Jan 29, 2024

Toward grouped-reservoir computing: organic neuromorphic vertical transistor with distributed reservoir states for efficient recognition and prediction

Posted by in categories: mapping, robotics/AI, space

Although a significant number of neuromorphic devices applied to RC have been reported in recent years, the majority of these efforts have focused on shallow-RC with monotonic reservoir state spaces19. This can be attributed to the heavy reliance on monotonic carrier dynamics when using reported neuromorphic devices as reservoirs to map sequence signals, which gives rise to several noteworthy issues for RC when performing different spatiotemporal tasks. One major issue is that the narrow range ratio of spatial characteristics makes it difficult to extract the diversity spatial feature of sequence signal, which greatly limits the richness of the reservoir space state. As a result, during the process of mapping complex sequence signals, the reservoir state tends to overlap, making it difficult to effectively separate the spatial characteristics within complex information and subsequently reducing recognition accuracy. Another issue is the limited rang ratio of temporal characteristic, which hinders efficient extraction of temporal feature from sequential signals with diverse time-scales. For example, when performing dynamic trajectory prediction with abundant time-scales, the limited range ratio of temporal characteristic is difficult to adapt to the signal with different temporal feature, which severely limit the correlation of prediction. Despite researchers have achieved multi-scale temporal characteristics by increasing the number of signal modes in the input layer based on shallow-RC networks20, as shown in the Supplement Information Fig. S1, the limitation of shallow-RC on spatial characteristics remain unresolved. Furthermore, increasing the input layer also means the requirement of more encoding design for sequence signals and the utilization of more physical devices to receive different modes of physical signals. This significantly increases the signal error rate and pre-processing cost of the input signals, which is detrimental to the robustness of RC. Therefore, developing new neuromorphic reservoir devices along with new RC networks to simultaneously meet large-scale spatial and temporal characteristics are highly required, which is crucial for achieving high-performance recognition and prediction in complex spatiotemporal tasks for RC networks.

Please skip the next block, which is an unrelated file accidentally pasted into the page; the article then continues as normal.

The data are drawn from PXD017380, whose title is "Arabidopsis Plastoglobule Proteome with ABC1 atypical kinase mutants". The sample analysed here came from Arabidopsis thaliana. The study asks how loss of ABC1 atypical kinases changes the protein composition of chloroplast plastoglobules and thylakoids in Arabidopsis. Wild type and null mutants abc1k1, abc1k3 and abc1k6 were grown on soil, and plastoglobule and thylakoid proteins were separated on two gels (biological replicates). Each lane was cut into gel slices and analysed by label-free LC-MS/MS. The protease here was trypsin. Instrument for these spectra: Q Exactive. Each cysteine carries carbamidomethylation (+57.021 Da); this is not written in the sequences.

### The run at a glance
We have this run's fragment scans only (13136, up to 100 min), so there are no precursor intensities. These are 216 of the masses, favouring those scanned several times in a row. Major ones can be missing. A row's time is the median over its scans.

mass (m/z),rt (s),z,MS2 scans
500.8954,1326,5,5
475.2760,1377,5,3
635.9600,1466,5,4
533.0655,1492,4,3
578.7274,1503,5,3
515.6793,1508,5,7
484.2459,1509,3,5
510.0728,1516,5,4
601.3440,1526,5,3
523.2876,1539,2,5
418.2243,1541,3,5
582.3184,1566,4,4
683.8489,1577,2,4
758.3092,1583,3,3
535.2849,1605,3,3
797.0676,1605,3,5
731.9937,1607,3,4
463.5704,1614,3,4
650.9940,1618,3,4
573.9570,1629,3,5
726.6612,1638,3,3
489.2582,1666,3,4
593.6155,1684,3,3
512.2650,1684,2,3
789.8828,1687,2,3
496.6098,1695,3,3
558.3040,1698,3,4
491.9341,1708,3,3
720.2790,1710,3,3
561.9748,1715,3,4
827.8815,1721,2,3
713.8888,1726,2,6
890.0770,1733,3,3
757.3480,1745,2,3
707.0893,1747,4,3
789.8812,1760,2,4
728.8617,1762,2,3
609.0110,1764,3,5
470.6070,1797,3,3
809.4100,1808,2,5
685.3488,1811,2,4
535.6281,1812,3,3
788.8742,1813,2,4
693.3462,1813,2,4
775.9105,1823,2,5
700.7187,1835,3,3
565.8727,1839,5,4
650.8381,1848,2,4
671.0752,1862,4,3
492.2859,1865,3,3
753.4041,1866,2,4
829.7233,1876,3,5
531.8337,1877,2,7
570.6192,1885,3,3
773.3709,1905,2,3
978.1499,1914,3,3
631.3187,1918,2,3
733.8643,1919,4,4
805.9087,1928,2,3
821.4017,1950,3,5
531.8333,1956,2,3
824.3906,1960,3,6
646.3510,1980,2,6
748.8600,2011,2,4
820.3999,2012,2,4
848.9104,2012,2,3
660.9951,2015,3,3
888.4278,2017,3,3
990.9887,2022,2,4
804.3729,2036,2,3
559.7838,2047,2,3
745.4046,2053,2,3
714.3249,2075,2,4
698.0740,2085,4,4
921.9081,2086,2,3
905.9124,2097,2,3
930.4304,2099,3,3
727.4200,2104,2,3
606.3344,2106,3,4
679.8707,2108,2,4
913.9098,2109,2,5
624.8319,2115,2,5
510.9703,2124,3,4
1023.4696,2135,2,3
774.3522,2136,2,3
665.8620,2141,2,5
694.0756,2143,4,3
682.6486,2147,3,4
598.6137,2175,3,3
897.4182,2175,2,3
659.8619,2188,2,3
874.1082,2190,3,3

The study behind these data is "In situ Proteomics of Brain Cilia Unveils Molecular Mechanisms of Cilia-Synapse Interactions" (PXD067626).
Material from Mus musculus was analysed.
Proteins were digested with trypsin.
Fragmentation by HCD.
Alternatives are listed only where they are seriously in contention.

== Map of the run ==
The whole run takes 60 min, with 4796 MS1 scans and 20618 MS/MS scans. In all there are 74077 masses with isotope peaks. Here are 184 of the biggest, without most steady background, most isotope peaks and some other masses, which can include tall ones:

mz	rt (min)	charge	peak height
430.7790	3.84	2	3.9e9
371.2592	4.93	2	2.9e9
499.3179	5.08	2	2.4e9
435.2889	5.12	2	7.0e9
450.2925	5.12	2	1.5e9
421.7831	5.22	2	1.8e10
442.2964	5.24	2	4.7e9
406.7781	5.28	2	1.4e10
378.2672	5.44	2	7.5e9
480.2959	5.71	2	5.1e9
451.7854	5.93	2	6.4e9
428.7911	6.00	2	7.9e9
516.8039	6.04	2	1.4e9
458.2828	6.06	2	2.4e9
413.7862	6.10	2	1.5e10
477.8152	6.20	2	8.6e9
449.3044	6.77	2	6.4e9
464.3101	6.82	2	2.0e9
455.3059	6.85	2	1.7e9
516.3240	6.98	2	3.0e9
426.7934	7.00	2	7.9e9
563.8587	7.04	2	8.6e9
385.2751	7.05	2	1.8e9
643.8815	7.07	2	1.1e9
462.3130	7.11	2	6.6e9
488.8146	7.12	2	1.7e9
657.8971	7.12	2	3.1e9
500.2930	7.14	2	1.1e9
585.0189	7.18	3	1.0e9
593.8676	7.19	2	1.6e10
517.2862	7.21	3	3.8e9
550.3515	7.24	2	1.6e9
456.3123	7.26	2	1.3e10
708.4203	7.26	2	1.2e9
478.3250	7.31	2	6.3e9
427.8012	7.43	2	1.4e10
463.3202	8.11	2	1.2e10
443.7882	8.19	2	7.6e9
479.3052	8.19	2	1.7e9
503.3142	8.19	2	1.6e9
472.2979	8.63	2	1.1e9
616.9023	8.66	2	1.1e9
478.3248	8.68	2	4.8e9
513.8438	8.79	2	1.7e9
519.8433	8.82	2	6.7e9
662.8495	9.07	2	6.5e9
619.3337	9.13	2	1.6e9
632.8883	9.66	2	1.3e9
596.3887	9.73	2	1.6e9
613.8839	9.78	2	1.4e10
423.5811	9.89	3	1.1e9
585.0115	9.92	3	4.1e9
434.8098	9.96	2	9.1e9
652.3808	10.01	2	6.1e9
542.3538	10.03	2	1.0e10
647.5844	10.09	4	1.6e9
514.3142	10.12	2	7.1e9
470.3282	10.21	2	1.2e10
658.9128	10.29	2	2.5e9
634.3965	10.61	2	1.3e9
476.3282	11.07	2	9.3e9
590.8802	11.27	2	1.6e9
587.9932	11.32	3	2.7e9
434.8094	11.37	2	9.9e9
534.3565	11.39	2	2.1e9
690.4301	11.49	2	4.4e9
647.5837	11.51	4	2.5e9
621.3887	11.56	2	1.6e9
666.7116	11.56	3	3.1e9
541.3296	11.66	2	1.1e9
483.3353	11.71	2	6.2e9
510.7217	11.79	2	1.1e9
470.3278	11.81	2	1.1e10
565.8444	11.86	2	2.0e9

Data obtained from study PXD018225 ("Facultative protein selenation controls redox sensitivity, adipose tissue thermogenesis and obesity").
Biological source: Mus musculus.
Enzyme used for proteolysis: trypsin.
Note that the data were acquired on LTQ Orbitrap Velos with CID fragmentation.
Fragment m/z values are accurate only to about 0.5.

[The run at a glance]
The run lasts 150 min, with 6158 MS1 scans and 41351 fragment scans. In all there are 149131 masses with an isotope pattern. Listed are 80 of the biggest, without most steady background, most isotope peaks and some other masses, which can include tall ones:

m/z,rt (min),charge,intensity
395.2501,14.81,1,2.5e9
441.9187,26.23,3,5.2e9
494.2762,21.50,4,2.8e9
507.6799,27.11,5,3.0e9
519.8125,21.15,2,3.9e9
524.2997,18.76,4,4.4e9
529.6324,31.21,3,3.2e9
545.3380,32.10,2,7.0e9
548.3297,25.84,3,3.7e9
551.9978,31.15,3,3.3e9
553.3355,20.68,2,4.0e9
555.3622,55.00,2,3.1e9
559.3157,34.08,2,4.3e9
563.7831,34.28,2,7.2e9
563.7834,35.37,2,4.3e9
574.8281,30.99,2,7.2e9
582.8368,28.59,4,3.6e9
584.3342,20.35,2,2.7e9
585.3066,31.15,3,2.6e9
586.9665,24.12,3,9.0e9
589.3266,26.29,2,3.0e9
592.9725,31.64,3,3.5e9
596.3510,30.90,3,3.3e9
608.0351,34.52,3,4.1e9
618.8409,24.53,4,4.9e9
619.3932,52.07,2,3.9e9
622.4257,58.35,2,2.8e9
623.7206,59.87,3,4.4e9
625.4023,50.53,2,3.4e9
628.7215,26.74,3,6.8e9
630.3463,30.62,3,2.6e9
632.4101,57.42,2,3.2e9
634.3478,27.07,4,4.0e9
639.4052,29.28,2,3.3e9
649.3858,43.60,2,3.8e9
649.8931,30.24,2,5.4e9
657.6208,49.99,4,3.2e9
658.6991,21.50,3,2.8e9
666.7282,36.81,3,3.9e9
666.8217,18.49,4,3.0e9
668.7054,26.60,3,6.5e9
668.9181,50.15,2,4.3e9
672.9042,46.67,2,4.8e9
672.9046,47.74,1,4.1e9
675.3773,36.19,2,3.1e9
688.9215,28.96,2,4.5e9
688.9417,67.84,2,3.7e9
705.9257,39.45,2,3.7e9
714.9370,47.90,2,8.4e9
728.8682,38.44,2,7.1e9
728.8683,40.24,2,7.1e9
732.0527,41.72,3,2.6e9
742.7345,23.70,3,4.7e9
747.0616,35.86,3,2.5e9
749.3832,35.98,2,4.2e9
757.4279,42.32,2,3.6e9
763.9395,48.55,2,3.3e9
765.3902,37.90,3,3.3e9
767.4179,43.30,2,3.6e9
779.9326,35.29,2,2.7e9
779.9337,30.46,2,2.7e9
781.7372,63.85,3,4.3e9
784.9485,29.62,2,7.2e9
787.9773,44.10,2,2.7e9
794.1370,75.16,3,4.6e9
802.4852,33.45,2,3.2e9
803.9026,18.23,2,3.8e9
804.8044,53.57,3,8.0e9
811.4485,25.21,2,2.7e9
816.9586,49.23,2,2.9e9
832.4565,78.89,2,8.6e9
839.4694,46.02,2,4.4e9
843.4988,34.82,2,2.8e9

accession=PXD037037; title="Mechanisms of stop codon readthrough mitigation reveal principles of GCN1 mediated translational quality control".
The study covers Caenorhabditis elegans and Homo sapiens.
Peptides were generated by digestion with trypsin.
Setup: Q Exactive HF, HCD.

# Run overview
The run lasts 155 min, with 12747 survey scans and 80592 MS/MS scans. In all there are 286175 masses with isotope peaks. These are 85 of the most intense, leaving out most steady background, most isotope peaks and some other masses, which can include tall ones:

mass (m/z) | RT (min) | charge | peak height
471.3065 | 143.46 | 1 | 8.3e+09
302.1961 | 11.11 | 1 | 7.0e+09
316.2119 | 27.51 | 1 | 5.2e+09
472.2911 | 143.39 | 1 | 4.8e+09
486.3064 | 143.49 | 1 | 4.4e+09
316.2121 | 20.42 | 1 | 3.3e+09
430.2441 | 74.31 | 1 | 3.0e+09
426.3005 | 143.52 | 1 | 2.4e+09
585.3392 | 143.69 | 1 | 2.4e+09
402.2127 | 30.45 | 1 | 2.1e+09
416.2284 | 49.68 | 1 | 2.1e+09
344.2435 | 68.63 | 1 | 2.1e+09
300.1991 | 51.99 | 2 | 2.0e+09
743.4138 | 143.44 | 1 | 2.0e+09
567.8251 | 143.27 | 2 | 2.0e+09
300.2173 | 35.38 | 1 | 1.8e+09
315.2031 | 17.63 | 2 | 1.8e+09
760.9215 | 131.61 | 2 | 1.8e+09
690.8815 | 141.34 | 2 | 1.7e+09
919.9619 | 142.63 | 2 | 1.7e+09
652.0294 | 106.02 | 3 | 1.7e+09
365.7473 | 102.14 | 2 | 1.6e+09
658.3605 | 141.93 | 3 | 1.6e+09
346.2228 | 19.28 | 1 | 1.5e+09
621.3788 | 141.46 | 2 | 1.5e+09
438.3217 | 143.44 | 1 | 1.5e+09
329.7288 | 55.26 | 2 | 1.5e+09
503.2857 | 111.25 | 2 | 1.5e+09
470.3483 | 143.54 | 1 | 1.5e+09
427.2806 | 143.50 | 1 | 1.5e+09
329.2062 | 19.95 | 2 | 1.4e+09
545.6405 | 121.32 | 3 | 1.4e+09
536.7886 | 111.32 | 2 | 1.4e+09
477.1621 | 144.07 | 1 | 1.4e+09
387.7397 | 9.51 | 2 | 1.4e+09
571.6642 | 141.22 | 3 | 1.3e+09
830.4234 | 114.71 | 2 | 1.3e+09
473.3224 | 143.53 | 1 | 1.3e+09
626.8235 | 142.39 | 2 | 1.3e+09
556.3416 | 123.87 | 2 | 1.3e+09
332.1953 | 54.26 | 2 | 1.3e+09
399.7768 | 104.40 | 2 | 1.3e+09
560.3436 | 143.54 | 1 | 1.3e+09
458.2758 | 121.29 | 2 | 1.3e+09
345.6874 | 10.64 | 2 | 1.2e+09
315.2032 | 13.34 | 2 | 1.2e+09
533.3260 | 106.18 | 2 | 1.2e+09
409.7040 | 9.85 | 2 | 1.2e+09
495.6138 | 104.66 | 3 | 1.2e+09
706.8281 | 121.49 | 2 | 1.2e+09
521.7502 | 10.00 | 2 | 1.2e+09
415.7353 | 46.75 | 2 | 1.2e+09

Interestingly, primates in nature are able to quickly and accurately recognize complex object information, such as facial recognition, with the help of advanced synaptic dynamics mechanisms. Brain science research on primates has confirmed20,21,22 that primates use a distributed memory characteristic for processing complex information. When the nervous system processes a task, each neuron and neural circuit processes only a part of the information and generates a part of the output. For example, as shown in Fig. 1a, when a primate observes an unfamiliar face, neurons in the temporal polar (TP) region (blue) respond to familiar eye features, forming TP feature memory. Neuron cells in the anterior-medial (AM) region respond to unfamiliar lip features, forming AM feature memory23. In this way, all outputs are integrated by the cerebral cortex to form the final output result, significantly improving the computational efficiency and accuracy for complex information processing. The physiological significance of distributed memory characteristics in primates serves as inspiration for the design of physical node devices with distributed reservoir states in the reservoir layer of the RC system. These devices are intended to facilitate the distributed mapping of spatiotemporal signals. However, to date, no such devices have been demonstrated.

In this work, inspired by the distributed memory characteristic of primates, an ultra-short channel organic neuromorphic vertical field effect transistor with distributed reservoir states is proposed and used to implement grouped-RC networks. By coupling multivariate physical mechanisms into a single device, the dynamic states of carriers are greatly enriched. As reservoir nodes, sequential signals can be mapped to a distributed reservoir state space by various carrier dynamics, rather than by monotonic carrier dynamics. Additionally, a vertical architecture with ultra-short nanometers transport distance is adopted to eliminate the driving force of the dissociation exciton, thereby improving the feedback strength of the device and the reducing the overlap between different reservoir state space, which only cause negligible additional power. Consequently, the device serves as a reservoir capable of mapping sequential signals into distributed reservoir state space with 1,152 reservoir states, and the range ratio of temporal (key parameters for prediction) and spatial characteristics (key parameters for recognition) can simultaneously reach 2,640 and 650, respectively, which are superior to the reported neuromorphic devices. Therefore, the grouped-RC network implemented based on the device can simultaneously meet the requirements of two different spatiotemporal types task (broad-spectrum image recognition and dynamic trajectory prediction) and exhibits over 94% recognition accuracy and over 95% prediction correlation, respectively. This work proposes a strategy for developing neural hardware for complex reservoir computing networks and has great potential in the development of a new generation of artificial neuromorphic hardware and brain-like computing.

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